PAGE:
Scenario 5 Carol Corpor presents to you with her son Timmy age 3 He has a patch of inflamed skin on his right deltoid.
Scenario 5 Mum feared it was ringworm and is really scared it will spread to her 3 month old daughter who has just got home from SCBU after being born premature at 32 weeks. What would you advise?
Scenario 5 Mum took the prescription for clotrimazole that you prescribed last week. You receive a fax from a dermatologist she has seen privately this morning: Dear Dr Obliging, I saw Timmy and Carol, who are close family friends, this morning in my rooms. He has a patch of tinea corporis on his right arm. Carol is very worried about Timmys sister also becoming infected. I would be grateful if you could prescribe him griseofulvin. Sorry I didnt get chance to weigh Timmy today as the scales were missing. I will send a typed report ASAP Regards Dermot Dr D E R Matthews (dermatologist)
GMC Guidance keeping up to date and prescribing safely need and objectivity - prescribing for yourself and those close to you consent to prescribe - explaining benefits, risks and side effects of medicines; improving adherence sharing information with and prescribing at the recommendation of colleagues repeat prescribing, prescribing with repeats and reviewing medicines prescribing online, by telephone and video-link prescribing off-label and unlicensed medicines, including for reasons of cost-effectiveness conflicts of interest - prescribing incentives and financial interests in pharmacies, pharmaceutical companies and dispensing practices sports medicine - prescribing performance enhancing drugs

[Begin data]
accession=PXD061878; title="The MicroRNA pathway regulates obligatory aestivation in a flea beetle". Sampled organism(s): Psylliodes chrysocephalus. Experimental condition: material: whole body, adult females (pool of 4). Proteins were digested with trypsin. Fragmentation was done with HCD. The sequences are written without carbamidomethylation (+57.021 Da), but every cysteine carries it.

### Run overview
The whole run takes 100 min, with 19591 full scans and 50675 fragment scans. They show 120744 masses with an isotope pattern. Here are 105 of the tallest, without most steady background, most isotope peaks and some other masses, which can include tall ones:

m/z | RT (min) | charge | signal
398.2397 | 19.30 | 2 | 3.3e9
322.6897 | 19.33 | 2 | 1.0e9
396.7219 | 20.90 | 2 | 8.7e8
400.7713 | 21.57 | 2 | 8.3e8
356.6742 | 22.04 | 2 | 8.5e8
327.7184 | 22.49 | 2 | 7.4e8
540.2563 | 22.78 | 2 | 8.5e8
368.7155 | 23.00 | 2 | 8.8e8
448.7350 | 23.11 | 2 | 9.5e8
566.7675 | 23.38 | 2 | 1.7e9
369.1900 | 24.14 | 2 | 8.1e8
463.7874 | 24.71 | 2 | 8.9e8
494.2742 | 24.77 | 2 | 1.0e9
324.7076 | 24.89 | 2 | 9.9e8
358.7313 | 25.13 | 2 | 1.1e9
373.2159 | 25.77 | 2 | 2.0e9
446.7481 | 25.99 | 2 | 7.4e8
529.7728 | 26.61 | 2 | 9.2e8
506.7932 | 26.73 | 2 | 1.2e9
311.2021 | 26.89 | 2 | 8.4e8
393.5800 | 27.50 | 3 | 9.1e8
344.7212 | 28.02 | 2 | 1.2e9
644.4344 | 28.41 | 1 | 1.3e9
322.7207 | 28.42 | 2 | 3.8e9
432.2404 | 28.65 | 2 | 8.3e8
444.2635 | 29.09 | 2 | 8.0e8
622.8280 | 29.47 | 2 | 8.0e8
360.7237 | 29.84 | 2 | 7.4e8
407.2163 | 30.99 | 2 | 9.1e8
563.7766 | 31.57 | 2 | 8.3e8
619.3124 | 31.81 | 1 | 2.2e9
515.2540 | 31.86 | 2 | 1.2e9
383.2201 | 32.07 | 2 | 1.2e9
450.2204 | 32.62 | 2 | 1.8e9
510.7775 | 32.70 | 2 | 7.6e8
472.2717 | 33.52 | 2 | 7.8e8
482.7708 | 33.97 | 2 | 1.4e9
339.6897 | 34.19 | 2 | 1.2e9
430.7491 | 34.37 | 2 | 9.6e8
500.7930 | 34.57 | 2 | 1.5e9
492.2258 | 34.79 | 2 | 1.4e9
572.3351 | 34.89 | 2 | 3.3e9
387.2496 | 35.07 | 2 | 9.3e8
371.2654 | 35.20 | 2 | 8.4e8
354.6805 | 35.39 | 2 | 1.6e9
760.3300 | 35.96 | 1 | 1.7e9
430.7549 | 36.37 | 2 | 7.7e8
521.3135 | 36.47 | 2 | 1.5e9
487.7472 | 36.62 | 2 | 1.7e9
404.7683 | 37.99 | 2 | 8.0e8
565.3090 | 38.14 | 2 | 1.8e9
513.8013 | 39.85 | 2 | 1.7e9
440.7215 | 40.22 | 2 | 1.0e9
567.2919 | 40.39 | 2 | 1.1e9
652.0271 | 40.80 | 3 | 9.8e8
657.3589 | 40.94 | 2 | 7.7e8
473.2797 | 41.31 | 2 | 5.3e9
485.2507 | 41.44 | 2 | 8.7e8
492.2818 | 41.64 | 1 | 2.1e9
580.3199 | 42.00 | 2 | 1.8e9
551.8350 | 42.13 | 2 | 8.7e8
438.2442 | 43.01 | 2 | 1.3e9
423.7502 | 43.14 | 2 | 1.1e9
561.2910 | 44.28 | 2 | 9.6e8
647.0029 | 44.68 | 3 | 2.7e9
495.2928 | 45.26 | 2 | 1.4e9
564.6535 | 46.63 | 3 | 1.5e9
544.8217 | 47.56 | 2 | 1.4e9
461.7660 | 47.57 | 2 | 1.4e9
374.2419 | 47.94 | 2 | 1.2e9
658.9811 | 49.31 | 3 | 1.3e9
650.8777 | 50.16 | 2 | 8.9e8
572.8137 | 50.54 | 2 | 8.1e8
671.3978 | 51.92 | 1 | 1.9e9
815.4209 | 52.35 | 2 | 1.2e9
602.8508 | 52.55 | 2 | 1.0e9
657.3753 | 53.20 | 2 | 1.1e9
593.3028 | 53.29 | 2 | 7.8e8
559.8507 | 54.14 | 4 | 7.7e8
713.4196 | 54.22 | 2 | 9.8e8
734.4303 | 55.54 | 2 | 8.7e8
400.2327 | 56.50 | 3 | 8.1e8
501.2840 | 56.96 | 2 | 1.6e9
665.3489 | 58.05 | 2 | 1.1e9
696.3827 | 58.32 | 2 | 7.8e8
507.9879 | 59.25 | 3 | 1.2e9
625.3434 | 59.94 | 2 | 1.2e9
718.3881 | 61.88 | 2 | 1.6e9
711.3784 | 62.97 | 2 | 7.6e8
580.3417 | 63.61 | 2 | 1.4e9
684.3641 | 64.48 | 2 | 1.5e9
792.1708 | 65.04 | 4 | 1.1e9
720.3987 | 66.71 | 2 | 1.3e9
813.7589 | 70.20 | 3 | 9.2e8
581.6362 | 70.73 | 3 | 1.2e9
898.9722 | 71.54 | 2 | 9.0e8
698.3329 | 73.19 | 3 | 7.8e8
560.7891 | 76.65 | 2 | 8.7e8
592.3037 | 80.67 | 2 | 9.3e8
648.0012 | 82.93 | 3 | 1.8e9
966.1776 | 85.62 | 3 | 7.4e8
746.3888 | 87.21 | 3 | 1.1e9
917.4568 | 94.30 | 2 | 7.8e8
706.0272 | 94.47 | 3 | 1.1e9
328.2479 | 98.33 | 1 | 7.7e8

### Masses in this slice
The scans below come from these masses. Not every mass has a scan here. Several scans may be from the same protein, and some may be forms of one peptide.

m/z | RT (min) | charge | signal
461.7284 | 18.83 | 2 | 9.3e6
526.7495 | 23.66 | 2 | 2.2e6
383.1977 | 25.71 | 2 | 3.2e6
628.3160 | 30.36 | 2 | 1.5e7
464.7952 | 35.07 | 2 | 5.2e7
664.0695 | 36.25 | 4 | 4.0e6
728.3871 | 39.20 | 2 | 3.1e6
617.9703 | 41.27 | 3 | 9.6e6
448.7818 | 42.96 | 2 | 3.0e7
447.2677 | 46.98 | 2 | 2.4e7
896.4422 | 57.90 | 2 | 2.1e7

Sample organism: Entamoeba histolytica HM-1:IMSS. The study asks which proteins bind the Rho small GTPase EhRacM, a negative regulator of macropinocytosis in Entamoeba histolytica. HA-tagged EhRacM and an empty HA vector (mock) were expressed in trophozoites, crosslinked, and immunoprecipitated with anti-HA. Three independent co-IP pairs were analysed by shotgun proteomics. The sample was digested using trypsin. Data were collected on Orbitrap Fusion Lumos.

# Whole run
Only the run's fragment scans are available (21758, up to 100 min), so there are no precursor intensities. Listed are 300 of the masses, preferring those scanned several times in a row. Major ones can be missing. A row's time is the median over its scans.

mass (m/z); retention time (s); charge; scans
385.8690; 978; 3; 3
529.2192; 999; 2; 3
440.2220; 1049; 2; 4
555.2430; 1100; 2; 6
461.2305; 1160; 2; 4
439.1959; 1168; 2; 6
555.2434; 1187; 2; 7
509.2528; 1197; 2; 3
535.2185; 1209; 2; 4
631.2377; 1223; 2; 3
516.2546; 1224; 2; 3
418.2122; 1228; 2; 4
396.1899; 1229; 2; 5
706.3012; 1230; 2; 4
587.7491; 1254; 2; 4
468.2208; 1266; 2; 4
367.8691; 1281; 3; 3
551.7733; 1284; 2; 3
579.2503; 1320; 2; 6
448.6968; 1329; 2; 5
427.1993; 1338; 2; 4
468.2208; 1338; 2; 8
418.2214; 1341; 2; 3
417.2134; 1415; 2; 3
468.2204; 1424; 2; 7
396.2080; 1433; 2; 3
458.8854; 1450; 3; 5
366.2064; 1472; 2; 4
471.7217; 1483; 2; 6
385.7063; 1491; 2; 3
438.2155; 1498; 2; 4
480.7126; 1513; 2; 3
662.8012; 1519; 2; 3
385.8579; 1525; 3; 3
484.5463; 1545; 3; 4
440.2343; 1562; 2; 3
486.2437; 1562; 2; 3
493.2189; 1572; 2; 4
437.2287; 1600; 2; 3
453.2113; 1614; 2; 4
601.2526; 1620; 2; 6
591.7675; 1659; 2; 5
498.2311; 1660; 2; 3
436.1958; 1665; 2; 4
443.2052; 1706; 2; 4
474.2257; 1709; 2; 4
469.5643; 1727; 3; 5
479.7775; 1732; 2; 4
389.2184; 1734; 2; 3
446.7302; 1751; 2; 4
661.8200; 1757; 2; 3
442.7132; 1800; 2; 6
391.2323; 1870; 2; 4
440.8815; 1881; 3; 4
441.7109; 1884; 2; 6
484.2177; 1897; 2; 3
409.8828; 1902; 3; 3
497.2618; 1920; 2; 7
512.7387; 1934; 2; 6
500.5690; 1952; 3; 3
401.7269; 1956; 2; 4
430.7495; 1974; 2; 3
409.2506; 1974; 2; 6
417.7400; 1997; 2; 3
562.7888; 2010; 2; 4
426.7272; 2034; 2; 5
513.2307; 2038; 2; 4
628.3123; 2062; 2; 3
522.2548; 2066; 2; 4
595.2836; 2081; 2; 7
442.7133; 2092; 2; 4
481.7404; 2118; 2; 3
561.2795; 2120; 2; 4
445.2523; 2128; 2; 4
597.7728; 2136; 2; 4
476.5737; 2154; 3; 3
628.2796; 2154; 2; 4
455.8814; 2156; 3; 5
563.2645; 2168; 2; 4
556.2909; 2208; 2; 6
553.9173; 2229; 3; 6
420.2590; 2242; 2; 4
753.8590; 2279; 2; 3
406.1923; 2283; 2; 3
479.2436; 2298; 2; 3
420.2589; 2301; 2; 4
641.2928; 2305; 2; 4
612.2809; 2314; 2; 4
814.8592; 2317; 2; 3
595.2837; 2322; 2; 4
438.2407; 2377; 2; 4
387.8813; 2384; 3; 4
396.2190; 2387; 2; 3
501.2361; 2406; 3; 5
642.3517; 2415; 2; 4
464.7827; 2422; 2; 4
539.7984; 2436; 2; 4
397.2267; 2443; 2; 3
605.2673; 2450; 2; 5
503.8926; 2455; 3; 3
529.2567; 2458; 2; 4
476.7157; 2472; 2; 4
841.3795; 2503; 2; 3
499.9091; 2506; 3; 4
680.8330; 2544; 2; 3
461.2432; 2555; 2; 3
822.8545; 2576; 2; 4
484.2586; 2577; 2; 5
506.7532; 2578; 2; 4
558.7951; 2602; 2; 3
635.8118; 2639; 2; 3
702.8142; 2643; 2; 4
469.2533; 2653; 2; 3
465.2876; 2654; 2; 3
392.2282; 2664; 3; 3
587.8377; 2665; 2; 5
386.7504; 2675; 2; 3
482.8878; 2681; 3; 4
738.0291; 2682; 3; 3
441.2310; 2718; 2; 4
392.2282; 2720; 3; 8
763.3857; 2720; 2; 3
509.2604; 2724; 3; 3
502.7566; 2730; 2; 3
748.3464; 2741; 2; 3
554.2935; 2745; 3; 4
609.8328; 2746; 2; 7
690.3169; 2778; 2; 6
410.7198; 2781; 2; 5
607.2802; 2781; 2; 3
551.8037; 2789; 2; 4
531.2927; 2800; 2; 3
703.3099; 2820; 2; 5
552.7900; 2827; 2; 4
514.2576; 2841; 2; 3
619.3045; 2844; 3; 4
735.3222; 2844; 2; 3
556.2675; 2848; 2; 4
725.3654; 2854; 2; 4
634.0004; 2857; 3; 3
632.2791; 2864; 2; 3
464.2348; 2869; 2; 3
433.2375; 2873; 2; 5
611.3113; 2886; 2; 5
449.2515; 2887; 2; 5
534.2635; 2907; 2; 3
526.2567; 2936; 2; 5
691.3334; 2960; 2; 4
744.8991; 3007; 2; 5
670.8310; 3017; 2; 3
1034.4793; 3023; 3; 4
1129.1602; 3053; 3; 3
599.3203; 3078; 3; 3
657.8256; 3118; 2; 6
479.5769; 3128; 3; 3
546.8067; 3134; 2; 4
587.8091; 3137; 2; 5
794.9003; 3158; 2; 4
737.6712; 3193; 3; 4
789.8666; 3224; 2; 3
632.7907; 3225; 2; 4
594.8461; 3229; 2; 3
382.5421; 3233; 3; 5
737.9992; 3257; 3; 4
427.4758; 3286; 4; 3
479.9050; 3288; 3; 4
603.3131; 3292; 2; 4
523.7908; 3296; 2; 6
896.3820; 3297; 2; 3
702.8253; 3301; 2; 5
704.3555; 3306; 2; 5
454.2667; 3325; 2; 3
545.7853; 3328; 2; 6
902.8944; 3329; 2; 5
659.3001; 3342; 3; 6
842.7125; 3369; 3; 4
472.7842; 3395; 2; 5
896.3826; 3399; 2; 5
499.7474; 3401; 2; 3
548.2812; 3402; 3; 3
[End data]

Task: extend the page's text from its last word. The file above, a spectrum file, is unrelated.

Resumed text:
Is the prescription…… Ethical ? Evidence Based ? Safe? In line with practice, local and national guidance ? Cost effective ? Given with Informed consent ? Practical ? Do I understand the implications?
Risks associated with medication errors are particularly high in the following groups of patients: the old, particularly when frail those with multiple serious morbidities those taking several potentially hazardous medications those with acute medical problems those who are ambivalent about medication taking or have difficulty understanding or remembering to take medication
Drugs commonly associated with preventable harm in general practice Drugs with narrow therapeutic index eg, digoxin methotrexate warfarin
Drugs commonly associated with preventable harm in general practice Other commonly used drugs anti-thrombotics such as aspirin cardiovascular drugs including diuretics, beta- blockers and ACE inhibitors CNS drugs including anti-epileptics, opioid analgesics, and psychotropics drugs used for the treatment of diabetes NSAIDs systemic corticosteroids